When a person, or group of individuals, in the business, world seek to operate at a certain level they most generally become what is known as “Incorporated”. What this corporation, in a legal sense, becomes is an individual that now can be responsible for dealing with issues such as liability, mortgages, insurances etc. In large part it creates a buffer between individuals and circumstances that can arise in the process of doing business. In the context of the litigious and complicated society we live in it makes sense for businesses to seek this structure. But does it make sense for the church? I have some strong doubts on that.

Let’s first establish some points here. I believe that most people would agree with this premise. The created must answer to that which created it. Obviously this will have no relevance to the atheist being that they believe they evolved from a monkey that earlier climbed out of pool of oozing slime. Although I must tell you some that I have met just may be taking their marching orders from the monkey! Just a little humor. But think of it. The block of wood answers to the craftsman’s hand that shapes it into a beautiful piece of furniture. You and I, being created of God, answer to our creator. And a corporation, being a creature created by government, answers necessarily to its creator. That has purpose and application in the secular world for sure. But the church, who’s Creator and lead Pastor is Jesus. Does it really make sense, from a biblical perspective that the church should be yielding over to government any say in its functions and operations. If you’re thinking like a business person it makes total sense. But regarding the church are we supposed to be thinking like a business person?

The world tells us that if you are going to enter into agreements such as mortgages, insurances, contracts, payroll deductions and withholdings then you have to play by the rules. Their rules! So as a church you have to let them create one of their creatures called a corporation. Hear that? Their creature! That creature answers to its creator, government. The church that should answer to no one but Jesus Christ and God almighty has someone else they have to answer to, government.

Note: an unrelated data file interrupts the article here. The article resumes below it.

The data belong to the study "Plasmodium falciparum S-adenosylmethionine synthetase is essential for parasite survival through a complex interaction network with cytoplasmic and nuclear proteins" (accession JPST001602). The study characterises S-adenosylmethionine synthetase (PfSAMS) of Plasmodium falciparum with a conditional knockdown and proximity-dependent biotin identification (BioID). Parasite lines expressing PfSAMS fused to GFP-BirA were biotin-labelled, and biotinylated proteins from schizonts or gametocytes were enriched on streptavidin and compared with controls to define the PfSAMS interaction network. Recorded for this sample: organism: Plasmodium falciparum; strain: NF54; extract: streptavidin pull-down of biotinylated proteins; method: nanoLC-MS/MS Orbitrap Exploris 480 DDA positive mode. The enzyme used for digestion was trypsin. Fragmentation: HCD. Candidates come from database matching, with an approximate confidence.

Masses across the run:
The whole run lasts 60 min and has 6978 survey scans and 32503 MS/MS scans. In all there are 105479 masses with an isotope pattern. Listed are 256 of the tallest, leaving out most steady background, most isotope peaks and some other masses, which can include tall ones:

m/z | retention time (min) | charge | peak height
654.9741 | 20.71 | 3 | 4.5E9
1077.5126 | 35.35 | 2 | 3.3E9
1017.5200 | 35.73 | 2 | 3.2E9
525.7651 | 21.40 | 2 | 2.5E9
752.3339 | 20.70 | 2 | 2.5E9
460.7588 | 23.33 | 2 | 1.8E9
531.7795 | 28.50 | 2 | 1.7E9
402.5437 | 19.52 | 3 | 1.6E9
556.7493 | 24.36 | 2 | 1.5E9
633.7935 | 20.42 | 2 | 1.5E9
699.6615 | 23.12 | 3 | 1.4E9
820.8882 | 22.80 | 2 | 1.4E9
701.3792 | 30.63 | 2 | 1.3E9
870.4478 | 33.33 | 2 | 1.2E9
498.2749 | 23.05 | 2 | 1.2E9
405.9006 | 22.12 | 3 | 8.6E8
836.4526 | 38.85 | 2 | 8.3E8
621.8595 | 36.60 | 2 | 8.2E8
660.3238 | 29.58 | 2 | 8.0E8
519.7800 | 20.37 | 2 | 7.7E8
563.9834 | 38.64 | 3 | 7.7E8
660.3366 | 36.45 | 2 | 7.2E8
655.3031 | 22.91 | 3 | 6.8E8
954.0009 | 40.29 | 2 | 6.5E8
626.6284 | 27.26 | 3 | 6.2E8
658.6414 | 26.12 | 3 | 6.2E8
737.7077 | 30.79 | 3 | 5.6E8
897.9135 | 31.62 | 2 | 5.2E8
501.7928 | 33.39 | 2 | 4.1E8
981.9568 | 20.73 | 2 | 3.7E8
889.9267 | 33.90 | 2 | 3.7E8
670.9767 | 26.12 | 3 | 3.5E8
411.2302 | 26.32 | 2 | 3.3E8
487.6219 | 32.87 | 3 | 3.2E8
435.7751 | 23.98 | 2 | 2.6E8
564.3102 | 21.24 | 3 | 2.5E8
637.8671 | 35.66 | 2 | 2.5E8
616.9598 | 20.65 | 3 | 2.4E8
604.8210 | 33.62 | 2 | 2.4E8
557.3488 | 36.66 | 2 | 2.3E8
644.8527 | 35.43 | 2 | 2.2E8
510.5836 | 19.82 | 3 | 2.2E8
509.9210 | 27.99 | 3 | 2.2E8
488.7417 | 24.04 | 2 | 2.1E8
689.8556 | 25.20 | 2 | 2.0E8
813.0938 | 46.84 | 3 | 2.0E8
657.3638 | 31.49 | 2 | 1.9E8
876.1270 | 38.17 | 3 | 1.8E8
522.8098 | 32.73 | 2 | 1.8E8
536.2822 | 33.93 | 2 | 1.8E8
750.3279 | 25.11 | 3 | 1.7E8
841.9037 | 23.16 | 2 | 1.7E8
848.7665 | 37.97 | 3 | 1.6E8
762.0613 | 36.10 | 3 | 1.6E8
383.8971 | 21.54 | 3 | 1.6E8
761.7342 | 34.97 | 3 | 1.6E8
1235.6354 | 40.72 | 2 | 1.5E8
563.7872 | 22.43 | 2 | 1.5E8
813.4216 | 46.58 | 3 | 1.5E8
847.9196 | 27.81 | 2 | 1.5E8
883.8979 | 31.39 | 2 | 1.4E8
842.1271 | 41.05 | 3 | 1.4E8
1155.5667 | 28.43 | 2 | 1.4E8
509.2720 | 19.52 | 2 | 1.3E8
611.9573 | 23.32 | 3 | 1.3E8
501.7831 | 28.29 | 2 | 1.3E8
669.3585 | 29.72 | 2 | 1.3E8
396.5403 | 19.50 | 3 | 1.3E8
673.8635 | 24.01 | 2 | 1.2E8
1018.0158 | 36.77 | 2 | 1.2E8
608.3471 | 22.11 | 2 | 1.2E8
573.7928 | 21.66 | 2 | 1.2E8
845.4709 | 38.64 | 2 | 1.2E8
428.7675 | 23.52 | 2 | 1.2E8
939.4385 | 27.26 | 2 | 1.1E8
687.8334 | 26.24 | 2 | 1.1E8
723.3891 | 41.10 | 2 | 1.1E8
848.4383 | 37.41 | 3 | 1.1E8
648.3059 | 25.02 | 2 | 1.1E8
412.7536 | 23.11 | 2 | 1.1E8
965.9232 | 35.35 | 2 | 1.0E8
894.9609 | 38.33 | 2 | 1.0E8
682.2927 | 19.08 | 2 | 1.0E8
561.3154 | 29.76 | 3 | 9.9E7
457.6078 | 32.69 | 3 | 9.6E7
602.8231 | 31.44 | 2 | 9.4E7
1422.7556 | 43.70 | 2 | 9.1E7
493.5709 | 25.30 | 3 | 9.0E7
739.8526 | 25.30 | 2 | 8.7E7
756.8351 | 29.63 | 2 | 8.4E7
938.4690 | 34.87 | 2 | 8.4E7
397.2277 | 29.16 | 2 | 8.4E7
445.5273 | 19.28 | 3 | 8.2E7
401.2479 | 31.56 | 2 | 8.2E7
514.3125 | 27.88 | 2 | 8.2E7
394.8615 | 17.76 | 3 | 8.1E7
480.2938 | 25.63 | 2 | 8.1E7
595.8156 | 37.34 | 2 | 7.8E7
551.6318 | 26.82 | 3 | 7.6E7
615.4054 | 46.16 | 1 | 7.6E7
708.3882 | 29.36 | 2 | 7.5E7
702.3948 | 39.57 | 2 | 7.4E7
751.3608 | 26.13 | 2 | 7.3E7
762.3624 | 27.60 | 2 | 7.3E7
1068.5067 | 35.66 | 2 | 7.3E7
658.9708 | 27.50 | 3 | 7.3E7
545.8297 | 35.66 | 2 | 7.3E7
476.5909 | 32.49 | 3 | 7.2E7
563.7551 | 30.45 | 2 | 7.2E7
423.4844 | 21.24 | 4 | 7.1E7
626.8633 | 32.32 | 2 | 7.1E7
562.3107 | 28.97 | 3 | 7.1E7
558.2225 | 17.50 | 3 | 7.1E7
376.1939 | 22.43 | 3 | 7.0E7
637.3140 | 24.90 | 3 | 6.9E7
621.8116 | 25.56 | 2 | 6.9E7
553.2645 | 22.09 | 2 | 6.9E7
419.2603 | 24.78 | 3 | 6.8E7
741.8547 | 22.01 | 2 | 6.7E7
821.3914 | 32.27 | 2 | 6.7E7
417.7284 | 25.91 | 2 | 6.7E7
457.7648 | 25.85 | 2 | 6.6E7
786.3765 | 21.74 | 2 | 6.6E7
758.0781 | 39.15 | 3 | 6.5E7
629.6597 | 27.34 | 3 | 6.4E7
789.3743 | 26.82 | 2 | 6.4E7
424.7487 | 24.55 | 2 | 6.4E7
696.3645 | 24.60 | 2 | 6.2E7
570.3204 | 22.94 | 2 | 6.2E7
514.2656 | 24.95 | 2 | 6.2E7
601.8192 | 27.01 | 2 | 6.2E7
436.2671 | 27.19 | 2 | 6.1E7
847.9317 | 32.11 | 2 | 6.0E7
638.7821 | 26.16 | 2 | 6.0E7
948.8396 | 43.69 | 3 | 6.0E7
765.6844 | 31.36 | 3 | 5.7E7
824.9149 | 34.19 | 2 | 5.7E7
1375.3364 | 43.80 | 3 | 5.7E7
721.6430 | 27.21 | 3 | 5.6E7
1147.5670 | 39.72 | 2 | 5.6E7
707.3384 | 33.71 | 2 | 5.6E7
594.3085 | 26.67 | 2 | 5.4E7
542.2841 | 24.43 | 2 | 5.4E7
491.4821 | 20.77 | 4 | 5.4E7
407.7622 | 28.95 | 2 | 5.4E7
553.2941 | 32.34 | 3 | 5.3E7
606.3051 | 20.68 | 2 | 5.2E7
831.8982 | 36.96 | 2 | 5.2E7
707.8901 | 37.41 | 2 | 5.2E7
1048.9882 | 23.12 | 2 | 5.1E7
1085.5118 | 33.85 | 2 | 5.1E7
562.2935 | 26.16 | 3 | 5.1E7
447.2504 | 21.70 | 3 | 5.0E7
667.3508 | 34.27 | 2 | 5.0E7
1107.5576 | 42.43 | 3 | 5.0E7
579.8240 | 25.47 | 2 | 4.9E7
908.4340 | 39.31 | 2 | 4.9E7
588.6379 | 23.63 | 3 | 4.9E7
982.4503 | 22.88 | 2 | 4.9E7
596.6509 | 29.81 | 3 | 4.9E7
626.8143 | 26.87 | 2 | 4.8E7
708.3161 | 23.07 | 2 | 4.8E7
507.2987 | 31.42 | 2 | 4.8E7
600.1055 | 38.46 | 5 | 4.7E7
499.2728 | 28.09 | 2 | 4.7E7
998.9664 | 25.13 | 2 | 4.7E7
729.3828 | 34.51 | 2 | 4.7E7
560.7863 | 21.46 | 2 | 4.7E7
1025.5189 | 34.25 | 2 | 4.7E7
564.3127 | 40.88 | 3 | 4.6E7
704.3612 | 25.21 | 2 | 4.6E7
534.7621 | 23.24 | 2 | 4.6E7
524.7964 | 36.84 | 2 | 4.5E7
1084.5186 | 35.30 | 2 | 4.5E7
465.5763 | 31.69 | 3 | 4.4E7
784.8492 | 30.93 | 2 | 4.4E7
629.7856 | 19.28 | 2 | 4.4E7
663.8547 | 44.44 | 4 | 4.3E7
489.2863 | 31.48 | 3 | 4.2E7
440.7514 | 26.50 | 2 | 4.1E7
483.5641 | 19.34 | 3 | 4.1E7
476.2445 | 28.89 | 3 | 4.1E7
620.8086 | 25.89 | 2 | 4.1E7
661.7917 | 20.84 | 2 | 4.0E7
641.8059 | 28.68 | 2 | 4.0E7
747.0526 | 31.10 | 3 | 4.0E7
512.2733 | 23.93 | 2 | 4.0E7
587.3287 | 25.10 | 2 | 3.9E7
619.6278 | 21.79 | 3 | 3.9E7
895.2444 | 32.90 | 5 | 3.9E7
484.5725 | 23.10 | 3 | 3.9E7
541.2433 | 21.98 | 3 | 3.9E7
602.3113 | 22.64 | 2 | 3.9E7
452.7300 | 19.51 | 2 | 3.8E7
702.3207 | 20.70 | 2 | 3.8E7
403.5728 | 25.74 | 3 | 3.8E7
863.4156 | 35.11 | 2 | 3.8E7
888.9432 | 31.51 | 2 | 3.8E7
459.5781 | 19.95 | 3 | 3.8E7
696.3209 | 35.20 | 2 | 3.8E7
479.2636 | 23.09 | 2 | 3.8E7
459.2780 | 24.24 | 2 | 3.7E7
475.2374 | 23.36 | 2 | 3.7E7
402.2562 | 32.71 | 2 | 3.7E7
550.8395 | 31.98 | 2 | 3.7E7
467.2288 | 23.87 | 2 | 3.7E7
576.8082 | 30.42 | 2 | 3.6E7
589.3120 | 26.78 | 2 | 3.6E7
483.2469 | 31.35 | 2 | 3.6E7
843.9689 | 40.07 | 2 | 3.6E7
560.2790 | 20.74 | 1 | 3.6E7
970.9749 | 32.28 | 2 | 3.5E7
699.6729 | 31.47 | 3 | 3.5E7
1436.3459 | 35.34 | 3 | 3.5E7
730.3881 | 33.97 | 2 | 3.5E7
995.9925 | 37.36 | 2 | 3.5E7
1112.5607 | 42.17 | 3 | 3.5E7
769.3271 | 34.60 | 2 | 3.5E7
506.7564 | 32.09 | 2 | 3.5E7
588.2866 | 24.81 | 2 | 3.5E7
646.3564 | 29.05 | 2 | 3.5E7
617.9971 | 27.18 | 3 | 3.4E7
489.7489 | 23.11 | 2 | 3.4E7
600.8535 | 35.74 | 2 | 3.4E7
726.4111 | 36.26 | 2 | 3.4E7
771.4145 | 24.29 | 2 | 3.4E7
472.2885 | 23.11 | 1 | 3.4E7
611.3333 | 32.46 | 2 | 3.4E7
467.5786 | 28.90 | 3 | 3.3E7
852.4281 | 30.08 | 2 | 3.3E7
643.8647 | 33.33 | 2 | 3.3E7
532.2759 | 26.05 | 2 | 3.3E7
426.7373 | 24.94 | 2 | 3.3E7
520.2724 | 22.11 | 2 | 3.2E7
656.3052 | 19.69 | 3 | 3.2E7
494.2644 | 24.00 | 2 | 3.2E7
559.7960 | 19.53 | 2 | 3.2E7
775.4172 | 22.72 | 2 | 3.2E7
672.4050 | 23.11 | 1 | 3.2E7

Let us return to the pastor from Ohio. The Holy Spirit has been revealing this to this man. He now realizes that over time his church, one strand at a time, has yielded authority over to a partner that is starting to show his hand. He has found himself bound down to the beach so to speak. The same predicament Gulliver awoke to find of him. You see when you make a deal with the enemy there comes a time to pay up. The church will, and is now, finding itself in a position to take some marching orders not from Jesus the Churches head, but from that other creator. You know the creator of the Corporation. And guess what, I agree. I will always believe the created should take its cue from its creator. The question to think about is this. Is there really any place for a corporation in the church as Jesus intended it to be? I fear that as society/government becomes more hostile toward Christians the church will be finding itself somewhere it would rather not be. The 501c3 status may take on a whole different perspective at that time. Have we been duped by the intoxicant of “your tax exempt contributions?”

Was it supposed to be so large as to need mortgages? Was it to be so large as to be concerned about liability? Was it supposed to be so large as to have large payrolls? I believe the traditional church as we know it in America has gone astray. It started acting like a corporation instead of what it was supposed to be acting like. A body of believers that is small enough to know each other, care for each other, love and pray for one another.

I want you to be aware of something going on in the church here in America. There is a stirring by the Holy Spirit revealing this perspective too many. Like this pastor in Ohio. Their eyes are opening. God is calling his church out of these worldly encumbrances. He is a jealous God and gives no place for any other to take authority over His Church. He is preparing His bride. Will we hear and obey?

Many are! Thank God.

Tuesday, June 22, 2010

Why Blog?

I came across this article on the Desiring God website and thought it a great way to start this blog.  Though it's specifically directed at pastors, I believe it's relevant to us all.

6 Reasons Pastors Should Blog

March 31, 2008  |  By: Abraham Piper  |  Category: Commentary In this article I want to convince as many pastors as possible to sit down and start a blog today. If I can’t convince them, then I want to convince churchgoers to hound their pastor until he does.
OK, all that’s overstatement, perhaps. You can still be a good pastor and not blog.
However, here’s why I think it would be good for you and your congregation if you did.

Pastors should blog…

1. …to write.

If you’re a pastor, you probably already know the value writing has for thinking. Through writing, you delve into new ideas and new insights. If you strive to write well, you will at the same time be striving to think well.
Then when you share new ideas and new insights, readers can come along with you wherever your good writing and good thinking bring you.
There is no better way to simply and quickly share your writing than by maintaining a blog. And if you’re serious about your blog, it will help you not only in your thinking, but in your discipline as well, as people begin to regularly expect quality insight from you.

2. …to teach.

Most pastors I’ve run into love to talk. Many of them laugh at themselves about how long-winded they’re sometimes tempted to be.
Enter Blog.

Continue reading more here...